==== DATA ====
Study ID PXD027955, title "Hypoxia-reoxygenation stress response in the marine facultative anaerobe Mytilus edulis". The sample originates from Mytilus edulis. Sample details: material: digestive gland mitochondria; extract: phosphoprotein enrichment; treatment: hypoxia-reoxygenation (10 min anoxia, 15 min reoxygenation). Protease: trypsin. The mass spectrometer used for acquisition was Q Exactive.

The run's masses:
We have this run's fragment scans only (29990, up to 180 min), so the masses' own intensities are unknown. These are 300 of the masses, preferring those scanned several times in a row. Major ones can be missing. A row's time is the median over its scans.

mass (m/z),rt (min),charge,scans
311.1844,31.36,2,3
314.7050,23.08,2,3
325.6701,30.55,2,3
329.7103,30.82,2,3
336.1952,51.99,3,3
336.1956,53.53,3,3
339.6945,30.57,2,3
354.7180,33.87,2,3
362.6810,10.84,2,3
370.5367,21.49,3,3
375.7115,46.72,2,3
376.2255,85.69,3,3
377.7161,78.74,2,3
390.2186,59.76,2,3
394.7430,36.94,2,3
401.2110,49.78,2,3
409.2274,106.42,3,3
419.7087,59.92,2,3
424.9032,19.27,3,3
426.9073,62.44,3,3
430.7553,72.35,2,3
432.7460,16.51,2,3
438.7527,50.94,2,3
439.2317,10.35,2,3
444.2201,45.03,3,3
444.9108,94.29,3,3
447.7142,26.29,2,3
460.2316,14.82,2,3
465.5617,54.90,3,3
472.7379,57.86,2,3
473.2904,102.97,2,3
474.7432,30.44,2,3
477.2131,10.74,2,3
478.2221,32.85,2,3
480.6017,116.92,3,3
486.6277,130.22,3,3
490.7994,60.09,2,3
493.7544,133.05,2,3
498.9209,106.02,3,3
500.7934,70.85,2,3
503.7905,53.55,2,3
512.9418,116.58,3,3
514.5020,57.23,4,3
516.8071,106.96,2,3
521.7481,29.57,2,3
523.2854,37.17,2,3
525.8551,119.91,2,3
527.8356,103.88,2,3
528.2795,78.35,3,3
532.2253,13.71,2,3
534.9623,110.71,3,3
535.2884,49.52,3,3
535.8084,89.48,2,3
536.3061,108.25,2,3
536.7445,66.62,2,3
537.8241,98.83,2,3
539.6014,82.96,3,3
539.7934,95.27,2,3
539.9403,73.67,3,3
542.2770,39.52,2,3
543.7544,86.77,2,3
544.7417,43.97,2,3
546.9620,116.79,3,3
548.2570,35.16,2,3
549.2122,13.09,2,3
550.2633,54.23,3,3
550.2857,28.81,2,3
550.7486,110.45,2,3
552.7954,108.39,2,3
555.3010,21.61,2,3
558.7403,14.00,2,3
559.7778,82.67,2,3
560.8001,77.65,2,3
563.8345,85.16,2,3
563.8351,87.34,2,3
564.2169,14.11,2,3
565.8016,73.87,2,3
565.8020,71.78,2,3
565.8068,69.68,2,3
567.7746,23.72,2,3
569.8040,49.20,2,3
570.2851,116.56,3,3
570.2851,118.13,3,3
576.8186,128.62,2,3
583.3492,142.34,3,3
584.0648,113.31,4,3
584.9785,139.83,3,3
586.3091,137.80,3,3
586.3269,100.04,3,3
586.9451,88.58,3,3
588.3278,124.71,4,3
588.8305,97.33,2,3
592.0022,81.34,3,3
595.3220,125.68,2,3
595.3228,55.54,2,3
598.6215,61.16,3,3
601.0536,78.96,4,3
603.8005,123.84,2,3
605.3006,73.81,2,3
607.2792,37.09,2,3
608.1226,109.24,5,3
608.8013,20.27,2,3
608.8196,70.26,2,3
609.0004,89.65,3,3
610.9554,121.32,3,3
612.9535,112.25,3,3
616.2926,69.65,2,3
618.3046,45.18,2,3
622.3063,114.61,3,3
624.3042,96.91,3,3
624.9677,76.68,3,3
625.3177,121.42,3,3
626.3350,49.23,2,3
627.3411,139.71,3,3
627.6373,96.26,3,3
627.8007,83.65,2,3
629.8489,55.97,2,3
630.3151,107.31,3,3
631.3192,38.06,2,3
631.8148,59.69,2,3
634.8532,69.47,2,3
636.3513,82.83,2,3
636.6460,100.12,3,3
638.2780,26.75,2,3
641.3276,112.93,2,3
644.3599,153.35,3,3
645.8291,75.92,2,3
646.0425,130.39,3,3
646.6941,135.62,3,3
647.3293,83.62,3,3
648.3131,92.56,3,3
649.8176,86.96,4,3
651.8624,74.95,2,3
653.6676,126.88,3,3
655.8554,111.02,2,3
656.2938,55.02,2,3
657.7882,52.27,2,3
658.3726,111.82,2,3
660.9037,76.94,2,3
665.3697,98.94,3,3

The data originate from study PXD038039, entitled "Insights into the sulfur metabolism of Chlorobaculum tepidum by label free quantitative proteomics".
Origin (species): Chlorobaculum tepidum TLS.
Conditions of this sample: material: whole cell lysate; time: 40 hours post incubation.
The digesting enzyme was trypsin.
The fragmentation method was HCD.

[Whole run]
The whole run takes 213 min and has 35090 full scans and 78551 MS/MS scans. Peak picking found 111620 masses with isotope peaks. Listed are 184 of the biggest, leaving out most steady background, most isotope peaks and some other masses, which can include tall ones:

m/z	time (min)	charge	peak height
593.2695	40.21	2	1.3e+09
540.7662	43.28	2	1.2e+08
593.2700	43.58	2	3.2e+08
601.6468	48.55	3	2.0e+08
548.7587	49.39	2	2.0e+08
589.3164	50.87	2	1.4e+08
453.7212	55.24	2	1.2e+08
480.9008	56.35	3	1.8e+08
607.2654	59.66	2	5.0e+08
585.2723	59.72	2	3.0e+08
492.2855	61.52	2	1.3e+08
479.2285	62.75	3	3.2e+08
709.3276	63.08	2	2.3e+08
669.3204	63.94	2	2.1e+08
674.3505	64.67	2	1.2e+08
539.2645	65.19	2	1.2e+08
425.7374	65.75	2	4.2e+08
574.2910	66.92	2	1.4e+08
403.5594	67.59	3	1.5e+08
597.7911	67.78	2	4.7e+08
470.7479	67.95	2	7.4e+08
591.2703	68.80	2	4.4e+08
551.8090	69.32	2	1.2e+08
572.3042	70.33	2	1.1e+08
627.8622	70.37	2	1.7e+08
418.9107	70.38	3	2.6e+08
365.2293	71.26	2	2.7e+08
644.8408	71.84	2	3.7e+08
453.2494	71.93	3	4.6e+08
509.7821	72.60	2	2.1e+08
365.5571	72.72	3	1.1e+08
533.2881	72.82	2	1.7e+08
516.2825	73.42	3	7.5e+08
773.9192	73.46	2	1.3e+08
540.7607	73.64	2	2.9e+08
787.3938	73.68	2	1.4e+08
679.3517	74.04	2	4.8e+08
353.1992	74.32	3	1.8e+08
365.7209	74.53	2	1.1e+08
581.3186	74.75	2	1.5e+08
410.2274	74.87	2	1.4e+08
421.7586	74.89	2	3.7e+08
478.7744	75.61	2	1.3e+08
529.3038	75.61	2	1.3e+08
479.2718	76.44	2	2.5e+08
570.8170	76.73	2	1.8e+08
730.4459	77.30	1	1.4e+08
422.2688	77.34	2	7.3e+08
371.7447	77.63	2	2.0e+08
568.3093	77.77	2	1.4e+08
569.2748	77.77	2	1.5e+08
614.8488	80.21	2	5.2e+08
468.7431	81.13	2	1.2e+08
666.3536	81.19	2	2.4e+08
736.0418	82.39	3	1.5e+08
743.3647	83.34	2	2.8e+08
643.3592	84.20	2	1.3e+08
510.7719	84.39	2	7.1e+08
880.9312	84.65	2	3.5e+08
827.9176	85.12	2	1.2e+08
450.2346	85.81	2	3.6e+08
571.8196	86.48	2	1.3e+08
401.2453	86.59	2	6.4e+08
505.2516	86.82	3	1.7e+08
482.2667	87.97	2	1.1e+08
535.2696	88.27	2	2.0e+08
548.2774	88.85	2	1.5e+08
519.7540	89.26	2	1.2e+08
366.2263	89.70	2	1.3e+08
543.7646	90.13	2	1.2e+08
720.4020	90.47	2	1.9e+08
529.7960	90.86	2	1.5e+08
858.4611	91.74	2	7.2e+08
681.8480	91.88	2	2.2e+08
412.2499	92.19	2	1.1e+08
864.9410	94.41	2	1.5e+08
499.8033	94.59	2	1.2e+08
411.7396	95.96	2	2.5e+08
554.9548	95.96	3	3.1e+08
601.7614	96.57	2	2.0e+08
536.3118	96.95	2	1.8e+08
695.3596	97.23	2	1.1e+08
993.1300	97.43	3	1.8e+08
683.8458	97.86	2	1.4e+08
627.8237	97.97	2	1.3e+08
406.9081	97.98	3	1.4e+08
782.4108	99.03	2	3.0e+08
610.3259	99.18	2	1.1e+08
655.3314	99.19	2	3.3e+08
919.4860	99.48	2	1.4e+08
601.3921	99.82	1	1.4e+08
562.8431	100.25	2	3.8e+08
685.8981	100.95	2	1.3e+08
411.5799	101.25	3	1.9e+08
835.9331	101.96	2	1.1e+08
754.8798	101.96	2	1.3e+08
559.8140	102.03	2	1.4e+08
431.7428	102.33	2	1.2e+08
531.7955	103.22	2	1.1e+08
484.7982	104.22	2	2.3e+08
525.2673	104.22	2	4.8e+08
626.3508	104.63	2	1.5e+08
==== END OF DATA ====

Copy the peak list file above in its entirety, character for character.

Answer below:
Study ID PXD027955, title "Hypoxia-reoxygenation stress response in the marine facultative anaerobe Mytilus edulis". The sample originates from Mytilus edulis. Sample details: material: digestive gland mitochondria; extract: phosphoprotein enrichment; treatment: hypoxia-reoxygenation (10 min anoxia, 15 min reoxygenation). Protease: trypsin. The mass spectrometer used for acquisition was Q Exactive.

The run's masses:
We have this run's fragment scans only (29990, up to 180 min), so the masses' own intensities are unknown. These are 300 of the masses, preferring those scanned several times in a row. Major ones can be missing. A row's time is the median over its scans.

mass (m/z),rt (min),charge,scans
311.1844,31.36,2,3
314.7050,23.08,2,3
325.6701,30.55,2,3
329.7103,30.82,2,3
336.1952,51.99,3,3
336.1956,53.53,3,3
339.6945,30.57,2,3
354.7180,33.87,2,3
362.6810,10.84,2,3
370.5367,21.49,3,3
375.7115,46.72,2,3
376.2255,85.69,3,3
377.7161,78.74,2,3
390.2186,59.76,2,3
394.7430,36.94,2,3
401.2110,49.78,2,3
409.2274,106.42,3,3
419.7087,59.92,2,3
424.9032,19.27,3,3
426.9073,62.44,3,3
430.7553,72.35,2,3
432.7460,16.51,2,3
438.7527,50.94,2,3
439.2317,10.35,2,3
444.2201,45.03,3,3
444.9108,94.29,3,3
447.7142,26.29,2,3
460.2316,14.82,2,3
465.5617,54.90,3,3
472.7379,57.86,2,3
473.2904,102.97,2,3
474.7432,30.44,2,3
477.2131,10.74,2,3
478.2221,32.85,2,3
480.6017,116.92,3,3
486.6277,130.22,3,3
490.7994,60.09,2,3
493.7544,133.05,2,3
498.9209,106.02,3,3
500.7934,70.85,2,3
503.7905,53.55,2,3
512.9418,116.58,3,3
514.5020,57.23,4,3
516.8071,106.96,2,3
521.7481,29.57,2,3
523.2854,37.17,2,3
525.8551,119.91,2,3
527.8356,103.88,2,3
528.2795,78.35,3,3
532.2253,13.71,2,3
534.9623,110.71,3,3
535.2884,49.52,3,3
535.8084,89.48,2,3
536.3061,108.25,2,3
536.7445,66.62,2,3
537.8241,98.83,2,3
539.6014,82.96,3,3
539.7934,95.27,2,3
539.9403,73.67,3,3
542.2770,39.52,2,3
543.7544,86.77,2,3
544.7417,43.97,2,3
546.9620,116.79,3,3
548.2570,35.16,2,3
549.2122,13.09,2,3
550.2633,54.23,3,3
550.2857,28.81,2,3
550.7486,110.45,2,3
552.7954,108.39,2,3
555.3010,21.61,2,3
558.7403,14.00,2,3
559.7778,82.67,2,3
560.8001,77.65,2,3
563.8345,85.16,2,3
563.8351,87.34,2,3
564.2169,14.11,2,3
565.8016,73.87,2,3
565.8020,71.78,2,3
565.8068,69.68,2,3
567.7746,23.72,2,3
569.8040,49.20,2,3
570.2851,116.56,3,3
570.2851,118.13,3,3
576.8186,128.62,2,3
583.3492,142.34,3,3
584.0648,113.31,4,3
584.9785,139.83,3,3
586.3091,137.80,3,3
586.3269,100.04,3,3
586.9451,88.58,3,3
588.3278,124.71,4,3
588.8305,97.33,2,3
592.0022,81.34,3,3
595.3220,125.68,2,3
595.3228,55.54,2,3
598.6215,61.16,3,3
601.0536,78.96,4,3
603.8005,123.84,2,3
605.3006,73.81,2,3
607.2792,37.09,2,3
608.1226,109.24,5,3
608.8013,20.27,2,3
608.8196,70.26,2,3
609.0004,89.65,3,3
610.9554,121.32,3,3
612.9535,112.25,3,3
616.2926,69.65,2,3
618.3046,45.18,2,3
622.3063,114.61,3,3
624.3042,96.91,3,3
624.9677,76.68,3,3
625.3177,121.42,3,3
626.3350,49.23,2,3
627.3411,139.71,3,3
627.6373,96.26,3,3
627.8007,83.65,2,3
629.8489,55.97,2,3
630.3151,107.31,3,3
631.3192,38.06,2,3
631.8148,59.69,2,3
634.8532,69.47,2,3
636.3513,82.83,2,3
636.6460,100.12,3,3
638.2780,26.75,2,3
641.3276,112.93,2,3
644.3599,153.35,3,3
645.8291,75.92,2,3
646.0425,130.39,3,3
646.6941,135.62,3,3
647.3293,83.62,3,3
648.3131,92.56,3,3
649.8176,86.96,4,3
651.8624,74.95,2,3
653.6676,126.88,3,3
655.8554,111.02,2,3
656.2938,55.02,2,3
657.7882,52.27,2,3
658.3726,111.82,2,3
660.9037,76.94,2,3
665.3697,98.94,3,3

The data originate from study PXD038039, entitled "Insights into the sulfur metabolism of Chlorobaculum tepidum by label free quantitative proteomics".
Origin (species): Chlorobaculum tepidum TLS.
Conditions of this sample: material: whole cell lysate; time: 40 hours post incubation.
The digesting enzyme was trypsin.
The fragmentation method was HCD.

[Whole run]
The whole run takes 213 min and has 35090 full scans and 78551 MS/MS scans. Peak picking found 111620 masses with isotope peaks. Listed are 184 of the biggest, leaving out most steady background, most isotope peaks and some other masses, which can include tall ones:

m/z	time (min)	charge	peak height
593.2695	40.21	2	1.3e+09
540.7662	43.28	2	1.2e+08
593.2700	43.58	2	3.2e+08
601.6468	48.55	3	2.0e+08
548.7587	49.39	2	2.0e+08
589.3164	50.87	2	1.4e+08
453.7212	55.24	2	1.2e+08
480.9008	56.35	3	1.8e+08
607.2654	59.66	2	5.0e+08
585.2723	59.72	2	3.0e+08
492.2855	61.52	2	1.3e+08
479.2285	62.75	3	3.2e+08
709.3276	63.08	2	2.3e+08
669.3204	63.94	2	2.1e+08
674.3505	64.67	2	1.2e+08
539.2645	65.19	2	1.2e+08
425.7374	65.75	2	4.2e+08
574.2910	66.92	2	1.4e+08
403.5594	67.59	3	1.5e+08
597.7911	67.78	2	4.7e+08
470.7479	67.95	2	7.4e+08
591.2703	68.80	2	4.4e+08
551.8090	69.32	2	1.2e+08
572.3042	70.33	2	1.1e+08
627.8622	70.37	2	1.7e+08
418.9107	70.38	3	2.6e+08
365.2293	71.26	2	2.7e+08
644.8408	71.84	2	3.7e+08
453.2494	71.93	3	4.6e+08
509.7821	72.60	2	2.1e+08
365.5571	72.72	3	1.1e+08
533.2881	72.82	2	1.7e+08
516.2825	73.42	3	7.5e+08
773.9192	73.46	2	1.3e+08
540.7607	73.64	2	2.9e+08
787.3938	73.68	2	1.4e+08
679.3517	74.04	2	4.8e+08
353.1992	74.32	3	1.8e+08
365.7209	74.53	2	1.1e+08
581.3186	74.75	2	1.5e+08
410.2274	74.87	2	1.4e+08
421.7586	74.89	2	3.7e+08
478.7744	75.61	2	1.3e+08
529.3038	75.61	2	1.3e+08
479.2718	76.44	2	2.5e+08
570.8170	76.73	2	1.8e+08
730.4459	77.30	1	1.4e+08
422.2688	77.34	2	7.3e+08
371.7447	77.63	2	2.0e+08
568.3093	77.77	2	1.4e+08
569.2748	77.77	2	1.5e+08
614.8488	80.21	2	5.2e+08
468.7431	81.13	2	1.2e+08
666.3536	81.19	2	2.4e+08
736.0418	82.39	3	1.5e+08
743.3647	83.34	2	2.8e+08
643.3592	84.20	2	1.3e+08
510.7719	84.39	2	7.1e+08
880.9312	84.65	2	3.5e+08
827.9176	85.12	2	1.2e+08
450.2346	85.81	2	3.6e+08
571.8196	86.48	2	1.3e+08
401.2453	86.59	2	6.4e+08
505.2516	86.82	3	1.7e+08
482.2667	87.97	2	1.1e+08
535.2696	88.27	2	2.0e+08
548.2774	88.85	2	1.5e+08
519.7540	89.26	2	1.2e+08
366.2263	89.70	2	1.3e+08
543.7646	90.13	2	1.2e+08
720.4020	90.47	2	1.9e+08
529.7960	90.86	2	1.5e+08
858.4611	91.74	2	7.2e+08
681.8480	91.88	2	2.2e+08
412.2499	92.19	2	1.1e+08
864.9410	94.41	2	1.5e+08
499.8033	94.59	2	1.2e+08
411.7396	95.96	2	2.5e+08
554.9548	95.96	3	3.1e+08
601.7614	96.57	2	2.0e+08
536.3118	96.95	2	1.8e+08
695.3596	97.23	2	1.1e+08
993.1300	97.43	3	1.8e+08
683.8458	97.86	2	1.4e+08
627.8237	97.97	2	1.3e+08
406.9081	97.98	3	1.4e+08
782.4108	99.03	2	3.0e+08
610.3259	99.18	2	1.1e+08
655.3314	99.19	2	3.3e+08
919.4860	99.48	2	1.4e+08
601.3921	99.82	1	1.4e+08
562.8431	100.25	2	3.8e+08
685.8981	100.95	2	1.3e+08
411.5799	101.25	3	1.9e+08
835.9331	101.96	2	1.1e+08
754.8798	101.96	2	1.3e+08
559.8140	102.03	2	1.4e+08
431.7428	102.33	2	1.2e+08
531.7955	103.22	2	1.1e+08
484.7982	104.22	2	2.3e+08
525.2673	104.22	2	4.8e+08
626.3508	104.63	2	1.5e+08